GIS

Tech Trends: Rebuilding Iraq

15 Dec, 2004 By: Arnie Williams

ESRI and Bentley help clean the water


Much of the world's focus today is on war-torn Iraq. Newspapers and airwaves are awash in stark images of warfare and destruction. With sweeping photos of destroyed buildings topping nightly news broadcasts, it's hard to imagine how some of these locations will ever move from destruction to reconstruction. Even so, a number of organizations have spent the past year focusing on a more positive view of the future of Iraq. Organizations such as the U.S. Agency for International Development and the U.N. OCHA (United Nations Office for the Coordination of Humanitarian Affairs) are investing time, training, and resources in Iraq with a view toward rebuilding the country's vital infrastructure.

Of course, trying to do so in the midst of war is much like attempting to change the tire on a moving vehicle. In some ways it's impossible, and in other cases, impractical. But preparing for the windows of opportunity that present themselves, especially as Iraq undergoes national elections and strives to provide more security for its cities, is a paramount goal of these and other aid organizations.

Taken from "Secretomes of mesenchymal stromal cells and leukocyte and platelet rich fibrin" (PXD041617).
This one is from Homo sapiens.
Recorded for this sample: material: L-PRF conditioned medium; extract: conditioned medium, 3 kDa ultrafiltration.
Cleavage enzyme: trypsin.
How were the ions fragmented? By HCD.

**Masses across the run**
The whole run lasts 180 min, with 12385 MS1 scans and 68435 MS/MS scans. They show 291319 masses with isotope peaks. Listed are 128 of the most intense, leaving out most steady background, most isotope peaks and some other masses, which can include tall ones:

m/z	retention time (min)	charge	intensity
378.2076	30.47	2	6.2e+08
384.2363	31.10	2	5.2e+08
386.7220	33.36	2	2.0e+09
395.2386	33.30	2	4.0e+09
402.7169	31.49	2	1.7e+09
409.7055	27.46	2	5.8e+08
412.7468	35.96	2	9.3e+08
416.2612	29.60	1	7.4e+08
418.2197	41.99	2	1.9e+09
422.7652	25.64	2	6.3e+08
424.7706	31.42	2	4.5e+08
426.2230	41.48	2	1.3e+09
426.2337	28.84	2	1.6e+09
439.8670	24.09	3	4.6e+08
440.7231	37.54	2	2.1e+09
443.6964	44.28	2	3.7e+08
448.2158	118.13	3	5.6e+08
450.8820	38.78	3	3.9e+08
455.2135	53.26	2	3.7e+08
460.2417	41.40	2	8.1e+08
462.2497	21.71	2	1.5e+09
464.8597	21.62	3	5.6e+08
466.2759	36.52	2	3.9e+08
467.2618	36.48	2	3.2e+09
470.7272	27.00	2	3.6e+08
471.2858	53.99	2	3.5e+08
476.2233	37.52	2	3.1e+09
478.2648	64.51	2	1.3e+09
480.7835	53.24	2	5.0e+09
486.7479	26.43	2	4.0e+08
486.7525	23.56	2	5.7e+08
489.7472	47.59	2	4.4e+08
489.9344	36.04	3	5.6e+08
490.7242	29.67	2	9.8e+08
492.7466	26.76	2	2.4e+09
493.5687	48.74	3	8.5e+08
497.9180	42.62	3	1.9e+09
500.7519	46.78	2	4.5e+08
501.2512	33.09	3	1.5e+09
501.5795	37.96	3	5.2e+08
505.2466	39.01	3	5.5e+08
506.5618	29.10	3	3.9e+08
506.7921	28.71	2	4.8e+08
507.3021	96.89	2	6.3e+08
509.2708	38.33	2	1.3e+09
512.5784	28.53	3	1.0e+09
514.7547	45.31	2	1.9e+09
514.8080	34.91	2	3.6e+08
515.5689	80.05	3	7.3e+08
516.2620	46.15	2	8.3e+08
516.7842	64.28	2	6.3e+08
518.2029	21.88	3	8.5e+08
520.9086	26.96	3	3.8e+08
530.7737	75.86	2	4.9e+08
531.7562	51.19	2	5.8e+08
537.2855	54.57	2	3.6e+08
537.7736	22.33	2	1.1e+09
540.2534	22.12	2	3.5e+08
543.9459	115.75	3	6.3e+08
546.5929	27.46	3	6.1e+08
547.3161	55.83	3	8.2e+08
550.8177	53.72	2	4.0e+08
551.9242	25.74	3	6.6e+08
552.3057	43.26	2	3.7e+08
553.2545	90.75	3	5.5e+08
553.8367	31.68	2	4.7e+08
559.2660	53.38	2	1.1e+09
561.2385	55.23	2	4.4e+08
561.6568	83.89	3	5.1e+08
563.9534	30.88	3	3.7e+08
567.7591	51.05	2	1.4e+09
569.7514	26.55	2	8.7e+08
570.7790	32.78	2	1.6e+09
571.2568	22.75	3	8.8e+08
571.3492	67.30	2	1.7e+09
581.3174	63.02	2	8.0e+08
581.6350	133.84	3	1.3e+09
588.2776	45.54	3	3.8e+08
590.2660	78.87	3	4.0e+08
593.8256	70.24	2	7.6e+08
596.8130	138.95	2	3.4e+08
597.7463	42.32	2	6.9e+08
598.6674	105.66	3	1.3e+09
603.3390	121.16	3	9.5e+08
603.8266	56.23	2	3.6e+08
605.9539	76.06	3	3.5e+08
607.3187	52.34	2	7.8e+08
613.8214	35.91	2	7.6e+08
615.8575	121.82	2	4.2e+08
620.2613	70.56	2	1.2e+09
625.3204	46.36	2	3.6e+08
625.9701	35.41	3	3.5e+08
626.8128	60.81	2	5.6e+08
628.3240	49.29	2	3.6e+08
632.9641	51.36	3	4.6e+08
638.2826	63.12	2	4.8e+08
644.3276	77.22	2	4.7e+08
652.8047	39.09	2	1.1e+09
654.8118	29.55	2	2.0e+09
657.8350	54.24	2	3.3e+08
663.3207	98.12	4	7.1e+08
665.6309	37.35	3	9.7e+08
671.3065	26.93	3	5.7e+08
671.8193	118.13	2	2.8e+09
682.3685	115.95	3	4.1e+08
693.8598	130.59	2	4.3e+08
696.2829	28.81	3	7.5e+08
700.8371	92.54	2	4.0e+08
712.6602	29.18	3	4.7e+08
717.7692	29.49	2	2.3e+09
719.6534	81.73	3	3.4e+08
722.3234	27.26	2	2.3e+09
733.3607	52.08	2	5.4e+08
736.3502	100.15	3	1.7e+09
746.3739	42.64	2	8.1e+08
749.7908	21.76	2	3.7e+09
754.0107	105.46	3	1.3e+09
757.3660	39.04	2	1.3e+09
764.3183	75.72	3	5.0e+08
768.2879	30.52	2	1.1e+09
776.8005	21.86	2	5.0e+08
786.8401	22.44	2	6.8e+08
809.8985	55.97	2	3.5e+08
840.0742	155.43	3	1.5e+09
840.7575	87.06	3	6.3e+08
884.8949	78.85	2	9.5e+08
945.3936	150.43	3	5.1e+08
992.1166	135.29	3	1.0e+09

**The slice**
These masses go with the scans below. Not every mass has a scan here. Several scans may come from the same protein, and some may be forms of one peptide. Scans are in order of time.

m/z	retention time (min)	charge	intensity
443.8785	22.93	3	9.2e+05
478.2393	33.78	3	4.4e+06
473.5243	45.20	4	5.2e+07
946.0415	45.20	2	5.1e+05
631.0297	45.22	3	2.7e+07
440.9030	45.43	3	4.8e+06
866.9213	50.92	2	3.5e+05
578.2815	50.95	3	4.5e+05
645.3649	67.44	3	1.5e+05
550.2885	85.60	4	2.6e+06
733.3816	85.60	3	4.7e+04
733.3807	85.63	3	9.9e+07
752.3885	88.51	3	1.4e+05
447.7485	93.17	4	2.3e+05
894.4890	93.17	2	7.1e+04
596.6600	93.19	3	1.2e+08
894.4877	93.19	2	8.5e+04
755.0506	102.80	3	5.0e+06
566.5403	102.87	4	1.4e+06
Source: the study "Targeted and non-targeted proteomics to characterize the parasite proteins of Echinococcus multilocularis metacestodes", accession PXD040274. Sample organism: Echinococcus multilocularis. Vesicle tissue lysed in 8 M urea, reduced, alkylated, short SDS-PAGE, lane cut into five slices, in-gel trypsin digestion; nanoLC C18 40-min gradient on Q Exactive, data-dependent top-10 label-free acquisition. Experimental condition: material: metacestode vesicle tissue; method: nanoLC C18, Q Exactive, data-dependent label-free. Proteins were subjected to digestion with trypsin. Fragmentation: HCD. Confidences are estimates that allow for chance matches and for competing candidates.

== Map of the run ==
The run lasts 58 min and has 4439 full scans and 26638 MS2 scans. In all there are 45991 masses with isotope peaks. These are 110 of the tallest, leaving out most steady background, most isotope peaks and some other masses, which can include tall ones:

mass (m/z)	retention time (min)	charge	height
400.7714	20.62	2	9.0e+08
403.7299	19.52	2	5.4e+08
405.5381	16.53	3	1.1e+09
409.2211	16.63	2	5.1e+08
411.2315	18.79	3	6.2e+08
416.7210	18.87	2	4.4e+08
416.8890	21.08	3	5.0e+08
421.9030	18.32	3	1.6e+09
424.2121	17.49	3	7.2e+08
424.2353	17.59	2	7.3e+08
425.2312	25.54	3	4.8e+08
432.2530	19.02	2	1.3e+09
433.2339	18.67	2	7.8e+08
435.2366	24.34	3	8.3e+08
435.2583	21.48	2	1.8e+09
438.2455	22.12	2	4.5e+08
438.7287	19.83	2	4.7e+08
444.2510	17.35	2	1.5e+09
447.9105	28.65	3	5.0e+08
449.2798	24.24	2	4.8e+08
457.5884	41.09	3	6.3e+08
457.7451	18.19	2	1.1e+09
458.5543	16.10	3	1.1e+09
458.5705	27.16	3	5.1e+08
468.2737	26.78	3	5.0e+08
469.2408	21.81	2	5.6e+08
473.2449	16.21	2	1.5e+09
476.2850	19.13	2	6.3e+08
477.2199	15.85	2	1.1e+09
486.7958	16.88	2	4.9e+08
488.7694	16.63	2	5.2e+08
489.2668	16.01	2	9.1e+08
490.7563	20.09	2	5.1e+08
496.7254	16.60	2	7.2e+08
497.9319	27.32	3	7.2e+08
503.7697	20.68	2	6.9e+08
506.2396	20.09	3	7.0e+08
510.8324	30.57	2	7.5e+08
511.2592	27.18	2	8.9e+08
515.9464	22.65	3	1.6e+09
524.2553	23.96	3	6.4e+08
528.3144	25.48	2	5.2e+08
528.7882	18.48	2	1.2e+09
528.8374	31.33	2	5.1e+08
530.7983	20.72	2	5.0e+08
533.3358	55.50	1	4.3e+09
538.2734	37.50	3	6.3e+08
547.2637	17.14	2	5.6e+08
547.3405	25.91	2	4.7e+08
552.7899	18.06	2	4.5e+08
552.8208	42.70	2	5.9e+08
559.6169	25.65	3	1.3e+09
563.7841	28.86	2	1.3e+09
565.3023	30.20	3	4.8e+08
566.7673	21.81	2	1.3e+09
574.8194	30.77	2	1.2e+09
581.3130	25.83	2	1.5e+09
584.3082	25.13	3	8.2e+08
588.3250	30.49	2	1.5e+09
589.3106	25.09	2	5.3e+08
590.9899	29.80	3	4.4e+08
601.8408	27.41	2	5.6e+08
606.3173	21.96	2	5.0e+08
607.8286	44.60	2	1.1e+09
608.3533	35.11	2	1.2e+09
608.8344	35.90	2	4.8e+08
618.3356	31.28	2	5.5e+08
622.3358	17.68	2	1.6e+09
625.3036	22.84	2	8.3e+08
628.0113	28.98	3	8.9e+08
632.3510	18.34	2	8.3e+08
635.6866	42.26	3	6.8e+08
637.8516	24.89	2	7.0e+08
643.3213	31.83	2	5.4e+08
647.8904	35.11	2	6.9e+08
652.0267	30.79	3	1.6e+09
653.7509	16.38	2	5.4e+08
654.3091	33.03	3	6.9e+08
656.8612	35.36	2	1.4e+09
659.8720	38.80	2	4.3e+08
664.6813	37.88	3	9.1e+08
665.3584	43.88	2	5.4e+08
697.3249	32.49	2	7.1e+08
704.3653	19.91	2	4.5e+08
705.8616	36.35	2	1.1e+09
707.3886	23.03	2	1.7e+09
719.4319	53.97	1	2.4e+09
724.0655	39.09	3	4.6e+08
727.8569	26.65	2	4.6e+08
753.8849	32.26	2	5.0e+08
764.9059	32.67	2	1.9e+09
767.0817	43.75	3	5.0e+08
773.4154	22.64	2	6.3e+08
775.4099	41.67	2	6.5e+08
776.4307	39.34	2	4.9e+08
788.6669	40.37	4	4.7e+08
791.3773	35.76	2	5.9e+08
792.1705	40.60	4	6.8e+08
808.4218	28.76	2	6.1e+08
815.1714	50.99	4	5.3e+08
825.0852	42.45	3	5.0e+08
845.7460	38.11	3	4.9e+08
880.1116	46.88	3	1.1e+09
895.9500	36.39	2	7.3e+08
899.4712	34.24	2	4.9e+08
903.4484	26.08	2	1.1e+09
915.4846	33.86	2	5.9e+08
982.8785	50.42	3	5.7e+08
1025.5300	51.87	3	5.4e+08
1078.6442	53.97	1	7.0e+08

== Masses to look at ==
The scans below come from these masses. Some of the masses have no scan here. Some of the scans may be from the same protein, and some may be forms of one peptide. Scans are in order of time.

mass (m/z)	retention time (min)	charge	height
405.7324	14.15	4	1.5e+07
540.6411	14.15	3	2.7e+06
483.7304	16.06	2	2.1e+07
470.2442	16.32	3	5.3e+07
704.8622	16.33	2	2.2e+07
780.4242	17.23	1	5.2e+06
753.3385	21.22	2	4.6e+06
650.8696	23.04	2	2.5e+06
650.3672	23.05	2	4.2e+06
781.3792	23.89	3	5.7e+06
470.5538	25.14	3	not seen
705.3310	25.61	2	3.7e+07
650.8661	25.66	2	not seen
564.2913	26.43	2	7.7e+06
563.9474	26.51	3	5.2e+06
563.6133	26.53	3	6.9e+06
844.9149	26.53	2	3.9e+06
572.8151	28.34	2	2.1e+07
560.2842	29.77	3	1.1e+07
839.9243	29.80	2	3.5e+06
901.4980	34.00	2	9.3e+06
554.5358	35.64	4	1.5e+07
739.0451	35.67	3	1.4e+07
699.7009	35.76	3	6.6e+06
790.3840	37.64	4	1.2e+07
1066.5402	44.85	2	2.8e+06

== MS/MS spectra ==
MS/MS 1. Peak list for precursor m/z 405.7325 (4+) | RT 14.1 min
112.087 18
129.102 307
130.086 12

Without doubt, technology will play a crucial role in helping to revamp and modernize Iraq's infrastructure, particularly in areas of water distribution and power management. Technology from two companies familiar to the CAD and GIS industries is involved in these initial efforts—mapping technology from ESRI (www.esri.com) and hydraulic mapping and analysis technology from Bentley Systems (www.bentley.com) , through technology acquired in its recent purchase of Haestad Methods (www.haestad.com) .

IN SEARCH OF A PLACE TO TRAIN